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When did you give your baby a pacifier after establishing breast feeding?


Asked by bluelady27 at 1:17 PM on Mar. 11, 2009 in Babies (0-12 months)

Level 9 (353 Credits)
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Answers (6)
  • According to all the classes I've taken and LLLI you shouldn't give a pacifier (or any artificial nipple) for the first 6 weeks and not until breastfeeding is firmly established.

    Answer by doubleyouteeeff at 4:28 AM on Mar. 12, 2009

  • My son was whisked off to the NICU after he was born and stayed there for the first few hours of his life. The nurses had already given him one (and bottle fed him with formula) by the time they brought him to me to breast feed, without even asking first. That frustrated me but I shortly discovered that even with a tongue tie (a shortened frenulum. A tongue condition), my son had no problem breast feeding or sucking on various different kinds of pacifiers and learn to breast feed just fine.

    Some babies really do have nipple confusion though but every baby is different. Why not try it out and see if your baby wants it. However, if you've made it this far not relying on pacifiers to soothe and comfort (and help them fall asleep!) why not continue? The longer/older a baby has one, the harder it is going to be to try to take it away from them later.

    Good luck!

    Answer by NovemberLove at 1:22 PM on Mar. 11, 2009

  • My daughter had a pacifier few hours after she was born and I breastfeed also. She had no nipple confusing. She only likes the nuk pacifiers though. I also put breast milk in the Playtex bottles.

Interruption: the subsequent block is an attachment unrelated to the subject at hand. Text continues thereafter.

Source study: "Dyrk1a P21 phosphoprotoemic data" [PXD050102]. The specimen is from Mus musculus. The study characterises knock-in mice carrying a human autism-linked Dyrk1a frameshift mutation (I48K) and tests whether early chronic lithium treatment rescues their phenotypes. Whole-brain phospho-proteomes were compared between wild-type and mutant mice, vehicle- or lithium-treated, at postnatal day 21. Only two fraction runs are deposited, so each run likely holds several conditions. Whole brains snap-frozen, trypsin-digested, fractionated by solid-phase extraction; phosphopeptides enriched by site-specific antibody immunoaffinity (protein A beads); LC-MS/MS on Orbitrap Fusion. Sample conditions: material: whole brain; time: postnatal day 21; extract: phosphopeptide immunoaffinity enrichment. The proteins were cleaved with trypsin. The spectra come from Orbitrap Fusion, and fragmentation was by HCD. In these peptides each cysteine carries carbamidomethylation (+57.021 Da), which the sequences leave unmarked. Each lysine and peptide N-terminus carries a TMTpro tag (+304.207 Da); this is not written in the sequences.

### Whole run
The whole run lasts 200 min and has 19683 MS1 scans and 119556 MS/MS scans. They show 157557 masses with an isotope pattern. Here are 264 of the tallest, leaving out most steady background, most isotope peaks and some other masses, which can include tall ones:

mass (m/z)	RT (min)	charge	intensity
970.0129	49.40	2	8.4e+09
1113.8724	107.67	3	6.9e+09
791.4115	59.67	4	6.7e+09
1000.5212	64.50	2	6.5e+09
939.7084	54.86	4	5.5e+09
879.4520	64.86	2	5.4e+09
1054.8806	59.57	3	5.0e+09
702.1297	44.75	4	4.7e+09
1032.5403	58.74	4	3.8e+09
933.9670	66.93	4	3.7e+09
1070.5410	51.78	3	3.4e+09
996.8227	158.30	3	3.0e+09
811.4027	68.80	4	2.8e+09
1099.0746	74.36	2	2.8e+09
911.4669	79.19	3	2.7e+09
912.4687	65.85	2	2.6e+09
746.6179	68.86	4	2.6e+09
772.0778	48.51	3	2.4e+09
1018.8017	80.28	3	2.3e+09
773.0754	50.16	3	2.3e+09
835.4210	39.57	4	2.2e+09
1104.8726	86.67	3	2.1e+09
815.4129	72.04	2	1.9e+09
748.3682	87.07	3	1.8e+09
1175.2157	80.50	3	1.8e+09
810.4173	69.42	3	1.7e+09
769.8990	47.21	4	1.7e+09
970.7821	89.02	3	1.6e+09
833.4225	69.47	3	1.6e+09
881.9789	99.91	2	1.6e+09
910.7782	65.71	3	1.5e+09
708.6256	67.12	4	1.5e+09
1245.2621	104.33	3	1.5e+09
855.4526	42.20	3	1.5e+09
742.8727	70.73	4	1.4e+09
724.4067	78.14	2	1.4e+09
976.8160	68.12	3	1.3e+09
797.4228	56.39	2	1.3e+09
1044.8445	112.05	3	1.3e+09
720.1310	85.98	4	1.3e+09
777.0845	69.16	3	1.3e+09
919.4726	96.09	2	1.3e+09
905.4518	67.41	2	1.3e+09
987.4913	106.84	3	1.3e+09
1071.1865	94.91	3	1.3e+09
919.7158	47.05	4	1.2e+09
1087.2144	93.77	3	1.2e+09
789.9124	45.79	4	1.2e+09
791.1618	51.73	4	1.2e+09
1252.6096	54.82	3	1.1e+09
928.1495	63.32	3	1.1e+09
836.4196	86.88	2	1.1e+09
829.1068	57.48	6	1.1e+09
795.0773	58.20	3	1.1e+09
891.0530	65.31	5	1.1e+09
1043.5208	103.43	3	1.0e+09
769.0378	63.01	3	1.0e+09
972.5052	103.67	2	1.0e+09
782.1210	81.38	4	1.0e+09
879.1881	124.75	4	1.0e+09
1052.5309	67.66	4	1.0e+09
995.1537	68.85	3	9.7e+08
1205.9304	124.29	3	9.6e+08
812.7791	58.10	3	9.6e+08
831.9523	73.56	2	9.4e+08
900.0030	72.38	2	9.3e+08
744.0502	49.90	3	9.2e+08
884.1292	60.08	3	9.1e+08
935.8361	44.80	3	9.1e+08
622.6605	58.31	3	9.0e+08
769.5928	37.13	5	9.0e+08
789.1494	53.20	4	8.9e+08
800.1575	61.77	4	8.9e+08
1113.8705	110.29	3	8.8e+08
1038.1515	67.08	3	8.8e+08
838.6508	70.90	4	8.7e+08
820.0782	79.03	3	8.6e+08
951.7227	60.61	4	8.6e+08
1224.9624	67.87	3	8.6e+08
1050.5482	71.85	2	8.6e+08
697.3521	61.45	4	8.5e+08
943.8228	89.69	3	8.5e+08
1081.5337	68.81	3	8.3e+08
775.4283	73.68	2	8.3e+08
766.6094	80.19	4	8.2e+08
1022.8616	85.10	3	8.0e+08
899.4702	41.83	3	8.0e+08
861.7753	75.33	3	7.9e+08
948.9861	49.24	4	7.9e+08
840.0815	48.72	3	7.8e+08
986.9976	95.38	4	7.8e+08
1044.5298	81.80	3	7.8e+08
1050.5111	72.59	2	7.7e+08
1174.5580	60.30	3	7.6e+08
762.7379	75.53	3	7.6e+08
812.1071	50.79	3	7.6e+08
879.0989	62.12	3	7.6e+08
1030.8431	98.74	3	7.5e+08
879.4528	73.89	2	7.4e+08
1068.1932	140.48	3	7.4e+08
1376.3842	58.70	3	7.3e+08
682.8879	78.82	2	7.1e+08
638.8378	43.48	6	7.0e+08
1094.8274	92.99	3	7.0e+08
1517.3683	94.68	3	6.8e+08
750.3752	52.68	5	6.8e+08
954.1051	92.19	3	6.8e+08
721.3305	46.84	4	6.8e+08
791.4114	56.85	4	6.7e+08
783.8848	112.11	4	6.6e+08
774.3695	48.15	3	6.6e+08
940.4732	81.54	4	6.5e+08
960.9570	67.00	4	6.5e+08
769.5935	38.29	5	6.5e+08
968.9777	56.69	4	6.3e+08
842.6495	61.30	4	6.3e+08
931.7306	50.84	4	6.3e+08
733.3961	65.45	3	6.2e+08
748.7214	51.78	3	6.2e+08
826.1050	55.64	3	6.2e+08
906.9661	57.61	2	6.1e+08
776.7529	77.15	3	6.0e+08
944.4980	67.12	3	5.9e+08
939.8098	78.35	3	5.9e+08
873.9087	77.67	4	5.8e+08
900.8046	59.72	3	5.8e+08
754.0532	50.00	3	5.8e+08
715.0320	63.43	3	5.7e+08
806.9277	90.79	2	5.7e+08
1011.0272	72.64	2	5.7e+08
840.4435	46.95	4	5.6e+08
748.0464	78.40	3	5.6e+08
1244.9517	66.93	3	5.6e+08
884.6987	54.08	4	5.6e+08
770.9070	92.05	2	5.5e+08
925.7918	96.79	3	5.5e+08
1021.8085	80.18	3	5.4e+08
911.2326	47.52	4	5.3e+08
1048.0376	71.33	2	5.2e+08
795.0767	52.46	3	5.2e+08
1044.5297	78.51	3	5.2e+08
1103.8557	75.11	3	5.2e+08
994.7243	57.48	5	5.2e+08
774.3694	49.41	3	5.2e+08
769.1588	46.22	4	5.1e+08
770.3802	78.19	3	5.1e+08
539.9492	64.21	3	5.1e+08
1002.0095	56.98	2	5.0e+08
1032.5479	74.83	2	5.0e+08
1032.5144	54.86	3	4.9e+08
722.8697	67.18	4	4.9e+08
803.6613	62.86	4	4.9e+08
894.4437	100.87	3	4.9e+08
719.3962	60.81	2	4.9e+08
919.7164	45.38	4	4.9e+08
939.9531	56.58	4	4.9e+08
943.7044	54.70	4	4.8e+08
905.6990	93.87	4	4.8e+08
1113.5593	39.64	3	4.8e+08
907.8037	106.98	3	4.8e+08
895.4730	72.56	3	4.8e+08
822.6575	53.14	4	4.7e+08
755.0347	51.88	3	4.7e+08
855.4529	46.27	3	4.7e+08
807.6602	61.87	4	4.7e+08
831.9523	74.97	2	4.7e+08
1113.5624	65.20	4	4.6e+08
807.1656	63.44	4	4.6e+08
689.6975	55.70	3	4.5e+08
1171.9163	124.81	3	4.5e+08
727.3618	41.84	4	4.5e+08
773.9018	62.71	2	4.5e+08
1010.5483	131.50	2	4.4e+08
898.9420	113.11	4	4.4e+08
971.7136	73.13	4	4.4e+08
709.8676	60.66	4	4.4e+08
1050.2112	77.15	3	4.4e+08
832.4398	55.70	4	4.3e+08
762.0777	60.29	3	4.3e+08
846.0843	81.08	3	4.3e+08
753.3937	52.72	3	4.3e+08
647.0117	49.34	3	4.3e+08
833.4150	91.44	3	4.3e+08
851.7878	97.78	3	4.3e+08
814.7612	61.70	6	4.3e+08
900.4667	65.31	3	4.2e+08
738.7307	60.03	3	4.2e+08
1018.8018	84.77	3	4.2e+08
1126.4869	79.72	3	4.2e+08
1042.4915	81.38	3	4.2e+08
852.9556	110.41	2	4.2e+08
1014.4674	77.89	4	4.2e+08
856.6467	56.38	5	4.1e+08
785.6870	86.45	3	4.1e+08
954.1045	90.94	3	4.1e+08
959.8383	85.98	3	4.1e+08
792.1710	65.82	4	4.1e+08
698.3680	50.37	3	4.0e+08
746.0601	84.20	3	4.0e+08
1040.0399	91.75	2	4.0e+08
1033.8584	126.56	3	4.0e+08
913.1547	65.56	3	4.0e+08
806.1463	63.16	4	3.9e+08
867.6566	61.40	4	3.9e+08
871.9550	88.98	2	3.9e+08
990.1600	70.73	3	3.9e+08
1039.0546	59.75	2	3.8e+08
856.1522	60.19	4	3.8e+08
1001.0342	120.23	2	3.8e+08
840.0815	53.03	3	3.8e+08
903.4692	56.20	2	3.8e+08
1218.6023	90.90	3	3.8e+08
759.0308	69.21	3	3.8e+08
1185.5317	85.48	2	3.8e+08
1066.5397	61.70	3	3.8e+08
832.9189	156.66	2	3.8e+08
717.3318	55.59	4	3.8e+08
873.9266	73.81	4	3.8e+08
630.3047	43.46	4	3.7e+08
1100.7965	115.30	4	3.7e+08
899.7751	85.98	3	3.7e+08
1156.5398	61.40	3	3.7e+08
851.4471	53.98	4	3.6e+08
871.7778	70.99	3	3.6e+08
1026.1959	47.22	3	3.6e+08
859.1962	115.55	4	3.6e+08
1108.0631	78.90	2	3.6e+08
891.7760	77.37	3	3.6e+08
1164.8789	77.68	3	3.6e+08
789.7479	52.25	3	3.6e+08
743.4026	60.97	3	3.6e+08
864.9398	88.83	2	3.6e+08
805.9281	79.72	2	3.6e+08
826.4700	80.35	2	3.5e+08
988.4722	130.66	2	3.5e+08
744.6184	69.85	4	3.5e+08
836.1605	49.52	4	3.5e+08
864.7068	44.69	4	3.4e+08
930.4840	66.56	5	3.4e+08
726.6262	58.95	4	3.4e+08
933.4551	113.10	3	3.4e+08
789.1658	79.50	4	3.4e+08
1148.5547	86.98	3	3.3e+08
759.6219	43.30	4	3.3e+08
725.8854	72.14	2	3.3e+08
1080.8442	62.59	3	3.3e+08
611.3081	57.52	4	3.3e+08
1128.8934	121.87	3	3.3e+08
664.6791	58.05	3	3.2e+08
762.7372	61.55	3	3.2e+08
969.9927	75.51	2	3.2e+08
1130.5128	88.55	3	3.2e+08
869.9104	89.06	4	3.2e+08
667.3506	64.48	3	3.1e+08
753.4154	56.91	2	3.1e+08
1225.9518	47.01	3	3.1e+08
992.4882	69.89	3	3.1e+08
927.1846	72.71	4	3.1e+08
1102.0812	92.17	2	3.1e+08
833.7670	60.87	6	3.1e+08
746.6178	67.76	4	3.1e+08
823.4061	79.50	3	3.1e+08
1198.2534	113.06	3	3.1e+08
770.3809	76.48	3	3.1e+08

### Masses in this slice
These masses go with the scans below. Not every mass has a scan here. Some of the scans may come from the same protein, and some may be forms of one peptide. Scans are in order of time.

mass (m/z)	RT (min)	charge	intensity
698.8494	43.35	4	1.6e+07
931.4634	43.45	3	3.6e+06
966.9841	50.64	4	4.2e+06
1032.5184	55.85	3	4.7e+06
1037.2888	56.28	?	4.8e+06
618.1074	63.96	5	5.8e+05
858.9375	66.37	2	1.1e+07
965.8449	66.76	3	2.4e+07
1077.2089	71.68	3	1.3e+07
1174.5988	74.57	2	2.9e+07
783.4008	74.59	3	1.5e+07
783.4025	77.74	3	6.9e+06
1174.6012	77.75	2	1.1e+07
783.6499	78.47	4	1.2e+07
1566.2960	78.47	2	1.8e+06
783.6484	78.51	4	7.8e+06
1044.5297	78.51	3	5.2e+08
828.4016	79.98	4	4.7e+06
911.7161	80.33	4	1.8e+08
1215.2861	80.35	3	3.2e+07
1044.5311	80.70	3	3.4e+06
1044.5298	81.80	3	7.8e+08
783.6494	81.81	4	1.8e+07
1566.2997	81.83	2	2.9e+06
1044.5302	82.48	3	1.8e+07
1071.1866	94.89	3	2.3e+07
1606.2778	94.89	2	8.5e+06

Answer by Anonymous at 1:29 PM on Mar. 11, 2009

  • I waited about 2 or 3 weeks for both daughters to start pacifier and occasional bottle of expressed milk, just to be sure they could be without me sometimes (my husband and I split the SAH duties. Neither of them took the pacifier well until about a month or 6 weeks old, and I weaned them both from it around 6 months.

    Answer by EmilySusan at 1:44 PM on Mar. 11, 2009

  • when my son was born no one told me how to breastfeed. The nurses took him away to give him a hearing test and when he came back he had a pacifier in his mouth. for the first week or two i didnt get any sleep because my son couldn't latch on properly. So i stopped giving him the pacifier and used my finger, pad side up, to calm him down. He now is 7months old, totally breastfed no formula what so ever, and doesn't like pacifiers. he only likes to chew on the handles lol

    Answer by MomCakes at 1:50 PM on Mar. 11, 2009

  • The day after she was born my granddaughter had a pacifier. She would only attach to one breast and the lactation consultant noticed that she wasn't placing her tongue correctly. My daughter and I were getting frustrated because the lactation nurse was shoving my screaming granddaughter to my daughters breast and we knew she wasn't having it.

    Anyhow, once at home she would still only go to that one breast so my daughter had to pump the other. My granddaughter only sucks on one type of pacifier, though. We tried to give her another one that was "shaped just like a nipple" and she hates it. She still won't place her tongue correctly.

    Answer by PrydferthMenyw at 4:58 PM on Mar. 11, 2009